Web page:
One could wish that all writing was this accomplished, but without such peaks, we would not be able to see the troughs or the other peaks beyond. Yet such literary peaks (unlike their geomorphological counterparts) are the easiest to climb. Deceptively so. And The Prime of Miss Jean Brodie is no exception. For we have a short, simple tale of a teacher and the influence she has (or thinks she has) over a particular group of girls.
Packed into the 120 or so pages of this novel are endless and complex layers of characterisation and moral exploration, not to mention social history. And with the style of writing so beautifully mirroring the story itself, we are presented with a portrait that is by turns comic and tragic with all the shades between, and which is always compelling.
As the narrative progresses it becomes more sophisticated, maturing as the children mature and their understanding of what is going on around them increases. It makes use of remarkable leaps back and forth, of startling imagery (the death of Mary Macgregor, in particular, is one I always find deeply moving because of its inevitability and the way it is echoed in her response as a child to the explosive chemistry experiment).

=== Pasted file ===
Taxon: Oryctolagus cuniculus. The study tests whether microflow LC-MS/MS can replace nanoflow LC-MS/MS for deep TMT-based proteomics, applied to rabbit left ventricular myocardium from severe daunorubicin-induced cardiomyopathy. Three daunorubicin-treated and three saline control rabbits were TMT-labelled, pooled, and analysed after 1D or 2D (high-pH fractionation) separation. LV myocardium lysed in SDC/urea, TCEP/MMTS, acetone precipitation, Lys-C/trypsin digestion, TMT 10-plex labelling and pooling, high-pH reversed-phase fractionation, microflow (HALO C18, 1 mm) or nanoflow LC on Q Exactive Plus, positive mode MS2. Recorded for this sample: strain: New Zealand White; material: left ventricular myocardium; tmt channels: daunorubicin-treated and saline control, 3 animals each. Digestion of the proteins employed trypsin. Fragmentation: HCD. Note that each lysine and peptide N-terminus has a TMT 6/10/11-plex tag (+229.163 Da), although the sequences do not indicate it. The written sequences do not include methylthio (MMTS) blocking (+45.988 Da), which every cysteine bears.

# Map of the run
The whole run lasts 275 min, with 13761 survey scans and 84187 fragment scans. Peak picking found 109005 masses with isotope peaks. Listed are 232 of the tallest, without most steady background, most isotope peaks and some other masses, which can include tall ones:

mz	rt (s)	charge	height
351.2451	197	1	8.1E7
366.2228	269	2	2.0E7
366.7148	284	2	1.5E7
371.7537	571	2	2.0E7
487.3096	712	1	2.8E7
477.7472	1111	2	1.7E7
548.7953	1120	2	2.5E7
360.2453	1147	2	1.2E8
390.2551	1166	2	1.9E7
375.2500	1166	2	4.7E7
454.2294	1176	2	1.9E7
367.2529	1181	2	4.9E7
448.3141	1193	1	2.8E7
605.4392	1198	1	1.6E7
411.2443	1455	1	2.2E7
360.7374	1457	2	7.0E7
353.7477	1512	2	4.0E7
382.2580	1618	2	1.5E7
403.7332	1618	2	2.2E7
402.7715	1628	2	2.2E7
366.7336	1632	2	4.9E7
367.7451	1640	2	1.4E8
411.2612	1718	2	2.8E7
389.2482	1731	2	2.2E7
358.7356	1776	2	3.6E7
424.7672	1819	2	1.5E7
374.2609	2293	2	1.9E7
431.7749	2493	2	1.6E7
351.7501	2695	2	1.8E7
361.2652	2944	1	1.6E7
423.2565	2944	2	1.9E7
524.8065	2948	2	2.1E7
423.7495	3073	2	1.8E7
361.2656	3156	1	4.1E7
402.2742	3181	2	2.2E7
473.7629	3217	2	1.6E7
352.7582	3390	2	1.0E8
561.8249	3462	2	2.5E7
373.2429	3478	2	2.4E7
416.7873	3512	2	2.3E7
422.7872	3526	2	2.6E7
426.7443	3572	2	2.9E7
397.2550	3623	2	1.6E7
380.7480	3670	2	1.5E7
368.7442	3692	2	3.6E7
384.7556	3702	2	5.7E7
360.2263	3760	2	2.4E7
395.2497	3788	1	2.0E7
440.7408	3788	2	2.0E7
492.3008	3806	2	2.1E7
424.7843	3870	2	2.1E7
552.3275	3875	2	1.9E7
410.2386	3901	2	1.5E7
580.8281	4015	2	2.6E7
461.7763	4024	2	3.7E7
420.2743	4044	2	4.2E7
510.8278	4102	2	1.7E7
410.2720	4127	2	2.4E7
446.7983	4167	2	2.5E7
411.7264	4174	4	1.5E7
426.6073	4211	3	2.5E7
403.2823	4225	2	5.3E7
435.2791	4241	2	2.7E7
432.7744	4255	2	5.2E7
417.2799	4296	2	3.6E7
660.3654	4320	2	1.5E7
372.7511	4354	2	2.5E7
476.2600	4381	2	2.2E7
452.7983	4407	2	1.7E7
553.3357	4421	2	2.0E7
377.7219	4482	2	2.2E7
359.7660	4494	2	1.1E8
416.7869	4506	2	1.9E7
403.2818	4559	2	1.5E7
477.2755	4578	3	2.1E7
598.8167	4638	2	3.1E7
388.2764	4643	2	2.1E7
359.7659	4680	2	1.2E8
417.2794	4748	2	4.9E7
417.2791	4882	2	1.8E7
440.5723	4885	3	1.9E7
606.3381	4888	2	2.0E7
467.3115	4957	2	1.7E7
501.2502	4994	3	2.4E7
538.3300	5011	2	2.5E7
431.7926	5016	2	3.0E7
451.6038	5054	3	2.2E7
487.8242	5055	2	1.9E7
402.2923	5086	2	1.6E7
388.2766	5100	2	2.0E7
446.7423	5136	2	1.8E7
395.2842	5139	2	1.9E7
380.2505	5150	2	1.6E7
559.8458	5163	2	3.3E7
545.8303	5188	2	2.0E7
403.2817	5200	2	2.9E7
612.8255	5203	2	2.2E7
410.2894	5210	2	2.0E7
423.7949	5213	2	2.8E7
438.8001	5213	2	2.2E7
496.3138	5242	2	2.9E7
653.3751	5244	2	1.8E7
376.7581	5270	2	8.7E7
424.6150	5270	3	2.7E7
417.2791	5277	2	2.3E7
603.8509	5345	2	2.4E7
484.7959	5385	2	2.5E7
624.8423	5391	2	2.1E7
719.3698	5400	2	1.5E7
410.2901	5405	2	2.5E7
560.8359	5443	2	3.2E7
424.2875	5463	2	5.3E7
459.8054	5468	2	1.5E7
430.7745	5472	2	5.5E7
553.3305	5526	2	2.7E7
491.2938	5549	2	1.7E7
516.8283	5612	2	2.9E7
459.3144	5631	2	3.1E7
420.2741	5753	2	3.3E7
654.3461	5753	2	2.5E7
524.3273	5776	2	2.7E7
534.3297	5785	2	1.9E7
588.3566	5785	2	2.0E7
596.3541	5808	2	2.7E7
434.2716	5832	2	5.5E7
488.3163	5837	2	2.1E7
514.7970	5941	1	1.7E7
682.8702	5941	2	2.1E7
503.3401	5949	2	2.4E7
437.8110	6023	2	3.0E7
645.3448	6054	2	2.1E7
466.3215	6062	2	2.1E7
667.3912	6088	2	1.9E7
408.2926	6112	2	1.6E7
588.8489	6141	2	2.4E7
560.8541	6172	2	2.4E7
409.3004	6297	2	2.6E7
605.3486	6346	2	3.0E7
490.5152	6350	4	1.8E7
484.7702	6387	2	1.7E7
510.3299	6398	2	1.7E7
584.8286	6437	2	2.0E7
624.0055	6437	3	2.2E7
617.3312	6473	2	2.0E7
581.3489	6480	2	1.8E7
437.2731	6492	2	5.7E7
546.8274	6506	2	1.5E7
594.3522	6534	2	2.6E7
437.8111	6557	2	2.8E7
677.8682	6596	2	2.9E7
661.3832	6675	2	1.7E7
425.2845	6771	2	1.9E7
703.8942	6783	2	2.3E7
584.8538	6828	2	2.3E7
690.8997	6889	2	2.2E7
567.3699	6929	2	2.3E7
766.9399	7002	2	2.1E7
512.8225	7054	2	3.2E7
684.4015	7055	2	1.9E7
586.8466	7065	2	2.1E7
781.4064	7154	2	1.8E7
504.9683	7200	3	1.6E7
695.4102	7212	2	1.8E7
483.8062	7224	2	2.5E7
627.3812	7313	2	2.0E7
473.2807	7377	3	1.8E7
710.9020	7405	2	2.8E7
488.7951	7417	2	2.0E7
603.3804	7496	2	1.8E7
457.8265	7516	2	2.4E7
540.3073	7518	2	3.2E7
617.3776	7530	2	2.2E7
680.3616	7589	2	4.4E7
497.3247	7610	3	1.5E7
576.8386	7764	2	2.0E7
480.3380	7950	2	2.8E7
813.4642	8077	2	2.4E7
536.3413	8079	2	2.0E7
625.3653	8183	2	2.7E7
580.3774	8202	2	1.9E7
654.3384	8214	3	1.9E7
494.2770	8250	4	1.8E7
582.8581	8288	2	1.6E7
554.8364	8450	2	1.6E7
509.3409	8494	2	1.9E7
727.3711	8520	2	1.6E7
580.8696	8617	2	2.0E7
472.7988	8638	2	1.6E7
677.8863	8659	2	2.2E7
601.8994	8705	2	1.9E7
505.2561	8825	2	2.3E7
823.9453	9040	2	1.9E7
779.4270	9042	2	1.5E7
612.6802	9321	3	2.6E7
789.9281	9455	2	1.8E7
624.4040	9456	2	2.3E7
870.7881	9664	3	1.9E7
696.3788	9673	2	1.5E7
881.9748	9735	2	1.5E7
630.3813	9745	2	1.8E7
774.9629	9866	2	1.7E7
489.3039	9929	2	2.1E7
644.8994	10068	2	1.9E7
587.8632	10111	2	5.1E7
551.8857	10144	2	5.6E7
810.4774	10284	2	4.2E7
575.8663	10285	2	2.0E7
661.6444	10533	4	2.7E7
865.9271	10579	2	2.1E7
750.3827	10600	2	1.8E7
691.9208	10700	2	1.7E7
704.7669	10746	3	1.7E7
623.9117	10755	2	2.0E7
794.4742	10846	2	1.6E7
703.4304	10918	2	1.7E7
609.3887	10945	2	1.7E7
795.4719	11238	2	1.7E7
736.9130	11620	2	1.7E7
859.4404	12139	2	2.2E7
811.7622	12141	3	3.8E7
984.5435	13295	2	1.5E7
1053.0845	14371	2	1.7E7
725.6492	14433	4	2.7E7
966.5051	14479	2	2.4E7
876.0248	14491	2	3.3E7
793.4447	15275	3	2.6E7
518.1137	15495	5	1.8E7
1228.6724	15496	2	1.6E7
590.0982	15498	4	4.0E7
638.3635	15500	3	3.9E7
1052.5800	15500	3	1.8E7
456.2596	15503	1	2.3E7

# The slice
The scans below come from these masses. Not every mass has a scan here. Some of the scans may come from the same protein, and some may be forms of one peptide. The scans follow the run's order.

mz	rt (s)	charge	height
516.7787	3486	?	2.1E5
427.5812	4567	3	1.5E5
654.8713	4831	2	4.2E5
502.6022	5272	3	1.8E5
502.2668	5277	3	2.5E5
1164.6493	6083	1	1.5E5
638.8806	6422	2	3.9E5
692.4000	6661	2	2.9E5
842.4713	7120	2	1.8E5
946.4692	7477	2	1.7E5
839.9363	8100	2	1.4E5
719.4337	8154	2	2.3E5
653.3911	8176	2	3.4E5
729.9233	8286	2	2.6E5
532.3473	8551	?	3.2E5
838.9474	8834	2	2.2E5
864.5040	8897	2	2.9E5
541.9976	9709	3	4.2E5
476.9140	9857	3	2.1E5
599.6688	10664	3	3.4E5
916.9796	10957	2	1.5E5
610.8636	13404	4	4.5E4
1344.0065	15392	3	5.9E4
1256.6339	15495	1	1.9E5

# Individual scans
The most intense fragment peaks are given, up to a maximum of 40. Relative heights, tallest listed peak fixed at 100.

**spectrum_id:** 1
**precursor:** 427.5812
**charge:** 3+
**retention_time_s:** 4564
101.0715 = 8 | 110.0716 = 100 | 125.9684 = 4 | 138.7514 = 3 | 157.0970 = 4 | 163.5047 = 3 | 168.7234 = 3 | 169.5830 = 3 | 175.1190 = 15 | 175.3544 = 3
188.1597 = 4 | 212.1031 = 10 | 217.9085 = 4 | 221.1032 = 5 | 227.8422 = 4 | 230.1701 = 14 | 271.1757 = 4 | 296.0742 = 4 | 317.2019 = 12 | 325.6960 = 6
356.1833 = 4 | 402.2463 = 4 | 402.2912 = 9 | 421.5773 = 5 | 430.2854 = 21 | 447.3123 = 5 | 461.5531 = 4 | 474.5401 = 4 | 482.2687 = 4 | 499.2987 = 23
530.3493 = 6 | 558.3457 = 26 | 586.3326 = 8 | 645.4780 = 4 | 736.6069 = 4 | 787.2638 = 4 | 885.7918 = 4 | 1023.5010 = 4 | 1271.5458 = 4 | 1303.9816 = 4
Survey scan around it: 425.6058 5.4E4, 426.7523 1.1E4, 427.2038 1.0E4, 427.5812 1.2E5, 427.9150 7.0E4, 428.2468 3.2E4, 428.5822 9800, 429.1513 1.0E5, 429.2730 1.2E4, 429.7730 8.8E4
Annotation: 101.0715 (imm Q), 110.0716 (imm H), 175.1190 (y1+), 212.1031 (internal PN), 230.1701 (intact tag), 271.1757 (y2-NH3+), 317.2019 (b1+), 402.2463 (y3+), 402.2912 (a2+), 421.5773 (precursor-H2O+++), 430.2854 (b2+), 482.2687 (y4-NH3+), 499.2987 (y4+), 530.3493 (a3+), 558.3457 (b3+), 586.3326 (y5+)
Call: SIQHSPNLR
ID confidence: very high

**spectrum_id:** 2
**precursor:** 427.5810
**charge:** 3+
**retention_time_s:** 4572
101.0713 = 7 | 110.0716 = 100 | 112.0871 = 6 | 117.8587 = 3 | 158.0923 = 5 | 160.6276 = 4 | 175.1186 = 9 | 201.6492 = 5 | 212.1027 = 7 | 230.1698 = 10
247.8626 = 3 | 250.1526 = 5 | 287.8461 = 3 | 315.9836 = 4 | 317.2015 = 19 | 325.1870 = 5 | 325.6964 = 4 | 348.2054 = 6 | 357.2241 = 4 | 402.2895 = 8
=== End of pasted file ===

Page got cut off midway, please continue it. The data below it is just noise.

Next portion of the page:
The fragmentation of time, however, presents a seamless narrative, that makes sense in the way it is presented. It is what allows for such a compressed piece of work. For one could imagine a lesser writer being tempted to present us with a 1000 page epic embracing all social history and world events, Miss Brodie’s holidays abroad, and so on. But we need none of that in detail. We know enough about Jean Brodie to know how she reacts to these things as an individual. It is clear in the way she attempts, increasingly, to manipulate her ‘set’, how her mind works and has been influenced by her own life (of which learn surprisingly little) and larger events. In the small world of the school we see the larger world at work. In the Brodie set, we see how friendships develop and how minds are shaped, not always in the way the shaper assumes.
Muriel Spark’s writing here is breathtaking. It is economical without ever giving up on richness; makes use of poetic language and technique (particularly the repetition and variations on theme); manages to be modernist without once severing its links with the long and venerable Scottish literary tradition (which has, in any case, always been innovative); and paints a picture that lingers and changes as one continues to think of what kind of person Miss Jean Brodie was and the effects she had on her charges.